When my friend told me about the midrashic version, suddenly I recognized Abraham—here was the man who questioned God about the destruction of Sodom, who pointed out, “far be it from you to slay the righteous with the wicked. . . Shall not the judge of all the earth do what is just?” (Gn 18.25) In fact, he even haggles with God, first for the lives of fifty righteous people within the city, then forty, thirty, and on down to ten.
Abraham is willing to hold the divine One accountable. Shall not the judge of all the earth do what is just?
We see a similar dynamic play out in the story of Job. In fact, there are a number of similarities: God allows Job to be tested, Job calls on God to explain Godself. (There are passages written as if they were in a judicial trial setting.) In the end there is divine blessing, but only after losing, for Job, flesh of his flesh, his whole family; and for Abraham, nearly losing his beloved son.
This is why I question the seemingly straightforward message of obedience that comes up in our reading of Paul’s letter to the Romans. If Abraham tested God (even as God was testing him), rather than consenting immediately to the command to sacrifice his son, then our understanding of obedience needs to be contoured, and how we understand the interplay of obedience and righteousness must be interrogated.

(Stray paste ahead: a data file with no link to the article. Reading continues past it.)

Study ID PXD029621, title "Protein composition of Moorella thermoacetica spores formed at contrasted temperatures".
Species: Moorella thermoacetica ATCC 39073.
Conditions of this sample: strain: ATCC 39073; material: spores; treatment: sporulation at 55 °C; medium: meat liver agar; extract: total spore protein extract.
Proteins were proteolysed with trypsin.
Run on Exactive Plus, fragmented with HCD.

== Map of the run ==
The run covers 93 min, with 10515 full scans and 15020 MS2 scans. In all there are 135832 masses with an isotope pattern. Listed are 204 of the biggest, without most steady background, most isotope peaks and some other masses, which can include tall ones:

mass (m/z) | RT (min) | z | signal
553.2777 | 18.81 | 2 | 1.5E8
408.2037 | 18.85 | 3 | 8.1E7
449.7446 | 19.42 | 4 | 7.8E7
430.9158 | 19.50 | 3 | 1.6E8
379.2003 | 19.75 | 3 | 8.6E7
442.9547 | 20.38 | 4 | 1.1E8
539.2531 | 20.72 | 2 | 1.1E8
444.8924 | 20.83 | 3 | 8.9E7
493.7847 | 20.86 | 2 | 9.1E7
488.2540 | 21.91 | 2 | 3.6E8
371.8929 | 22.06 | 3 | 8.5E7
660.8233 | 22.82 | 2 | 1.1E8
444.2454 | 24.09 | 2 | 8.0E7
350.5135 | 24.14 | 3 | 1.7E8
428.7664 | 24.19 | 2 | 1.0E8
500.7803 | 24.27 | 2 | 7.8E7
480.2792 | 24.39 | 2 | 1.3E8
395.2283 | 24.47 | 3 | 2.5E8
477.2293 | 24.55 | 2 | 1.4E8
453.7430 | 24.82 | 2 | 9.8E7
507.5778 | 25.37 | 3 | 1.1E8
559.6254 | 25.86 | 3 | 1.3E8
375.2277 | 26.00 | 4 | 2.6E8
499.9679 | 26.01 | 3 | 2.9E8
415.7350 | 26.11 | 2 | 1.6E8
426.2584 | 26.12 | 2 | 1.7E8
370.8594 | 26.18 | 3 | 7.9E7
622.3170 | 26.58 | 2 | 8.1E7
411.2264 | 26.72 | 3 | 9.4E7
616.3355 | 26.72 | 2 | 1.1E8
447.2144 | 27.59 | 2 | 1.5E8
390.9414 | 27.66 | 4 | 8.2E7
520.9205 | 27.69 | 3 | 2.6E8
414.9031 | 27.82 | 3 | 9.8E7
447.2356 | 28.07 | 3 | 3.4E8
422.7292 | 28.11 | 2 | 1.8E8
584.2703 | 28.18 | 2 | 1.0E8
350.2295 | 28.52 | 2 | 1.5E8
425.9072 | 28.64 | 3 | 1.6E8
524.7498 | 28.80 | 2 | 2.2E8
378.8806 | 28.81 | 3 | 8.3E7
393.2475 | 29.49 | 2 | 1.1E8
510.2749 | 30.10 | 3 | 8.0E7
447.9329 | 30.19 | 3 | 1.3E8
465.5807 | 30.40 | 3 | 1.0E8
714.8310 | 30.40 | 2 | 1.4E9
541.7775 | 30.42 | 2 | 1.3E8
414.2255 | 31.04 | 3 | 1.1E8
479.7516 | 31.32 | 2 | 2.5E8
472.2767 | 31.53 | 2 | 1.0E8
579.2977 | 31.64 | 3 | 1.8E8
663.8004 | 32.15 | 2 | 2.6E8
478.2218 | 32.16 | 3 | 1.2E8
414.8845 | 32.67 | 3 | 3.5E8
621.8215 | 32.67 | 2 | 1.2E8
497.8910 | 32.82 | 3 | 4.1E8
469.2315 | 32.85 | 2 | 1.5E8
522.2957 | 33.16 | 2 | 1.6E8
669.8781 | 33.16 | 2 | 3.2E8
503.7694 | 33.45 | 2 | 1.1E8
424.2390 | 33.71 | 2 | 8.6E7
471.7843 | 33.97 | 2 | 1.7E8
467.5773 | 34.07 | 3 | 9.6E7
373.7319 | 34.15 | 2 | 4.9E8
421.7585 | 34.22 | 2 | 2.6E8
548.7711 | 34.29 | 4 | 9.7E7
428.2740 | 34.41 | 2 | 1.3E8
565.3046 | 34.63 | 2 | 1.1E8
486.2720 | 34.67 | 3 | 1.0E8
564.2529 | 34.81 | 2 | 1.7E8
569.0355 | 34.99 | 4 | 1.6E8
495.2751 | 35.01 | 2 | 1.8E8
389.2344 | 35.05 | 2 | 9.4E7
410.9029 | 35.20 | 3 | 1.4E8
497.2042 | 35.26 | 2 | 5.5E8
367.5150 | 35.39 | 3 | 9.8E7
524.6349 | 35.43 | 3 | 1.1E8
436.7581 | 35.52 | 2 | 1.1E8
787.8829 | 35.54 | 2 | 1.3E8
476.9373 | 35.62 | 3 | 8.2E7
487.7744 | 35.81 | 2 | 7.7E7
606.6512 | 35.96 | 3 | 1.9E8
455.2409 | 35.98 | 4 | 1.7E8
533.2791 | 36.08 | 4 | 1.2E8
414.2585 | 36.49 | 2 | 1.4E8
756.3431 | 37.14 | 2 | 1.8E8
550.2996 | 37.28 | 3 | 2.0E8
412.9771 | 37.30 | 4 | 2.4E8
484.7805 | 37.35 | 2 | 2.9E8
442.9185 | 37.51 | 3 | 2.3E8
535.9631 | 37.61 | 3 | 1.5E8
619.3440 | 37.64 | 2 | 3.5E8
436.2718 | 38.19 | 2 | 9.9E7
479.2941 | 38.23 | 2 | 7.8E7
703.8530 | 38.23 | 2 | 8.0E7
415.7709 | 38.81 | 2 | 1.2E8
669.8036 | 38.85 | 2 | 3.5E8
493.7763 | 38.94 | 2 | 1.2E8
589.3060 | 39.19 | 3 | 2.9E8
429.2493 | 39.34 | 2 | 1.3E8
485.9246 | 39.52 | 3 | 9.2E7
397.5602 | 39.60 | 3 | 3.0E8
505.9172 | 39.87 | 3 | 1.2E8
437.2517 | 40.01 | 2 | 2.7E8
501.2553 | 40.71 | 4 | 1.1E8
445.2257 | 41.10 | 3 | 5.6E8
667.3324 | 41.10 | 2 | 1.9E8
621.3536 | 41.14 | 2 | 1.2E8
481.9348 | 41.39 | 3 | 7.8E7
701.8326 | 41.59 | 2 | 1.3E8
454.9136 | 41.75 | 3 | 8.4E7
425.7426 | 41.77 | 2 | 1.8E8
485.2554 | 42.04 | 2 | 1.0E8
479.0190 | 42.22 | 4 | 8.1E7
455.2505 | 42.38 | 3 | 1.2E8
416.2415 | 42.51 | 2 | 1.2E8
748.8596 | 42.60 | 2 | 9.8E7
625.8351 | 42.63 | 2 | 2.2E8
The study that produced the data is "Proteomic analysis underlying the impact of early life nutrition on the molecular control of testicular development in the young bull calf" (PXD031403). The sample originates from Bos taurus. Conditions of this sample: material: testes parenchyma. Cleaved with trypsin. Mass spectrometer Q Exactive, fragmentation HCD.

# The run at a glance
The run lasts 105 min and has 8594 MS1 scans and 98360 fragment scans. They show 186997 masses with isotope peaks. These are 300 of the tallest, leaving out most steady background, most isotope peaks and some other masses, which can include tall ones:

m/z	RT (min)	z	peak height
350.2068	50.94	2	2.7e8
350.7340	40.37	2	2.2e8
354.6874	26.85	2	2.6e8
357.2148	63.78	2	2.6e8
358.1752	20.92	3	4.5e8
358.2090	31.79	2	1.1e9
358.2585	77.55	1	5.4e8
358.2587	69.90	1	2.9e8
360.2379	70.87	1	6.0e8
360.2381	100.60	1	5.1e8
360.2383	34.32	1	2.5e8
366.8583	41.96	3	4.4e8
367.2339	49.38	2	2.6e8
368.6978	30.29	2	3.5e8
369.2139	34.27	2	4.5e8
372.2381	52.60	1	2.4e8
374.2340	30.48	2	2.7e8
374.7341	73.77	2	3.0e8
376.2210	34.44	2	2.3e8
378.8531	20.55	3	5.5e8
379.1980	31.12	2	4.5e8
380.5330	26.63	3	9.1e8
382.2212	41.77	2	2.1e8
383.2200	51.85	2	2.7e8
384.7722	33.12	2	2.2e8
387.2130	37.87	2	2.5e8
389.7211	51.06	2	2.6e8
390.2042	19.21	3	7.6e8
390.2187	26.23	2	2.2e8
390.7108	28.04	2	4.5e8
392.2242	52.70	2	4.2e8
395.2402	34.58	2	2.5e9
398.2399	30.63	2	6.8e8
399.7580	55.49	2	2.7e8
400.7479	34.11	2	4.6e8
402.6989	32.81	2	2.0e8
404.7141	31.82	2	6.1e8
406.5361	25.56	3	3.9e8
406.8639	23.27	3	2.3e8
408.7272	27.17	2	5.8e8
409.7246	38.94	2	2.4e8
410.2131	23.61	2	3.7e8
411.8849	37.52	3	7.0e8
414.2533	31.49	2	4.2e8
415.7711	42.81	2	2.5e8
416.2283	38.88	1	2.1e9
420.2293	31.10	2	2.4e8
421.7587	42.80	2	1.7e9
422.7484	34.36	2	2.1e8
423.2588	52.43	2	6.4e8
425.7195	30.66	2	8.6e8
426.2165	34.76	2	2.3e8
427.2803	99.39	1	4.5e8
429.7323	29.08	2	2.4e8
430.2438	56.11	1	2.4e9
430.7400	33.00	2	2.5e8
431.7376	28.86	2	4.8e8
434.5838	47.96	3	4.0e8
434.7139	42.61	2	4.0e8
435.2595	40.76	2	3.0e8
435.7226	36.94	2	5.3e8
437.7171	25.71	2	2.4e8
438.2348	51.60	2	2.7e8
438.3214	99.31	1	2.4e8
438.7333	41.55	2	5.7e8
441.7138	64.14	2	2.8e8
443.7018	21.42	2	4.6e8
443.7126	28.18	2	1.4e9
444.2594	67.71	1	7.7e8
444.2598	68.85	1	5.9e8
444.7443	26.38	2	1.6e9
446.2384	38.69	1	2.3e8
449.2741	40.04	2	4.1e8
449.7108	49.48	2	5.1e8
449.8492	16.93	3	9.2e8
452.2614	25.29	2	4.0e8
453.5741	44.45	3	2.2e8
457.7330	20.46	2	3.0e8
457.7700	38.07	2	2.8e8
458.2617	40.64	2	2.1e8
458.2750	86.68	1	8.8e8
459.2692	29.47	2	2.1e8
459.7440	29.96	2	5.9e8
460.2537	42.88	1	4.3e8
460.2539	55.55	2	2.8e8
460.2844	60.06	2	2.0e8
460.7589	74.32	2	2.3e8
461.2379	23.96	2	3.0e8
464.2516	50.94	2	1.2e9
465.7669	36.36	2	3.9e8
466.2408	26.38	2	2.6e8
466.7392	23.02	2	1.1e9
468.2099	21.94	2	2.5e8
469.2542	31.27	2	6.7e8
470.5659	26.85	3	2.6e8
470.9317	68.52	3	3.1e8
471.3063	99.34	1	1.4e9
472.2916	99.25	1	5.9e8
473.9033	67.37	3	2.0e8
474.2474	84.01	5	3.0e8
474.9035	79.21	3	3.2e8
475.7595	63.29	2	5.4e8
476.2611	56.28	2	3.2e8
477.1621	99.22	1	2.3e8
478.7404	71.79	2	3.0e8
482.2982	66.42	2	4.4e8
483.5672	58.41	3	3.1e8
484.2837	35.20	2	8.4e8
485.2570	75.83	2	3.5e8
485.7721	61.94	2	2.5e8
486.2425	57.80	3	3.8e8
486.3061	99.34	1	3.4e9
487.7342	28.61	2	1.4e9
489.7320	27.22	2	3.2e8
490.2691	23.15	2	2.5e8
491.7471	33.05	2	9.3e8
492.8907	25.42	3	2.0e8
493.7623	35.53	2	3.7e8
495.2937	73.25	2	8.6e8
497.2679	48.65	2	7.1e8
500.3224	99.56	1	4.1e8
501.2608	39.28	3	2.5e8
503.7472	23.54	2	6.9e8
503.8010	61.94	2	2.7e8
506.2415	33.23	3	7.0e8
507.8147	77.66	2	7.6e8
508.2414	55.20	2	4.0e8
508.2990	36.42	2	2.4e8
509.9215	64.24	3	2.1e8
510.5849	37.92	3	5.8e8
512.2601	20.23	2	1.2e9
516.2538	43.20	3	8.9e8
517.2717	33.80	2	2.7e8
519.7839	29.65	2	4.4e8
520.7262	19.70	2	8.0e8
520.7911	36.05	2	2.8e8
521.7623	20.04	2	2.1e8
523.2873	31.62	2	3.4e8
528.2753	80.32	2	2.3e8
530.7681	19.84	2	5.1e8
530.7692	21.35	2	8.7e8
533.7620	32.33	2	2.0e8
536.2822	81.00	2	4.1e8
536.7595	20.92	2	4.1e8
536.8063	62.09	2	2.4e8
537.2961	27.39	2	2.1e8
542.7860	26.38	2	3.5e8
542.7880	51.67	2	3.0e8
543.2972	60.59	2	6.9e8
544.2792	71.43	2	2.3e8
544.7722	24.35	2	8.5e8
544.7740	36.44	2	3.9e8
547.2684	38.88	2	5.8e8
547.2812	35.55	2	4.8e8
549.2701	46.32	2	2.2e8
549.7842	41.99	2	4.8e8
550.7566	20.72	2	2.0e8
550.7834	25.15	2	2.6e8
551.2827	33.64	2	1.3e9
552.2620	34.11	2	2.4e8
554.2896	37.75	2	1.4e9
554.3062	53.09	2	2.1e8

What if the quality that makes Abraham the father of our faith is not blind obedience, but is a kind of trust that rises up alongside the courage to question the God of the universe? [let me ask that again] What if the quality that makes Abraham the father of our faith is not blind obedience, but is a kind of trust that rises up alongside the courage to question the God of the universe?–especially in cases of the unnecessary taking of life. In other words, what if Abraham’s righteousness–his uprightness–comes in part from the way he holds God accountable? After all, Abraham is described as one who “walks with God”—a phrase that connotes intimacy and a depth of relationship that can only come with some sparring and (more than?) a little conflict.
The Genesis passage sets up the commandment as a test for Abraham at a point in the narrative arc when God and Abraham have already traveled far together. By this time God had made two covenants with the patriarch—a covenant to occupy the land, and a covenant with Isaac and his descendants, as signified by the mark of circumcision. God was the one to invite Abraham into his plan to destroy Sodom. God also “heard” Abraham’s prayers and promised to bless Ishmael (Gn 17.20). By now it’s clear that the patriarch and the Holy One are not simply vassal and Lord—this is not a relationship of strict subservience; just as, later on in the history of salvation, Jesus will call his disciples friends.
Trust, intimacy that comes with sharing one’s thoughts and desires, divine promises spoken and enacted through ritual—all of these elements found in the correspondence between Abraham and God ought to contour the notion of “obedience.”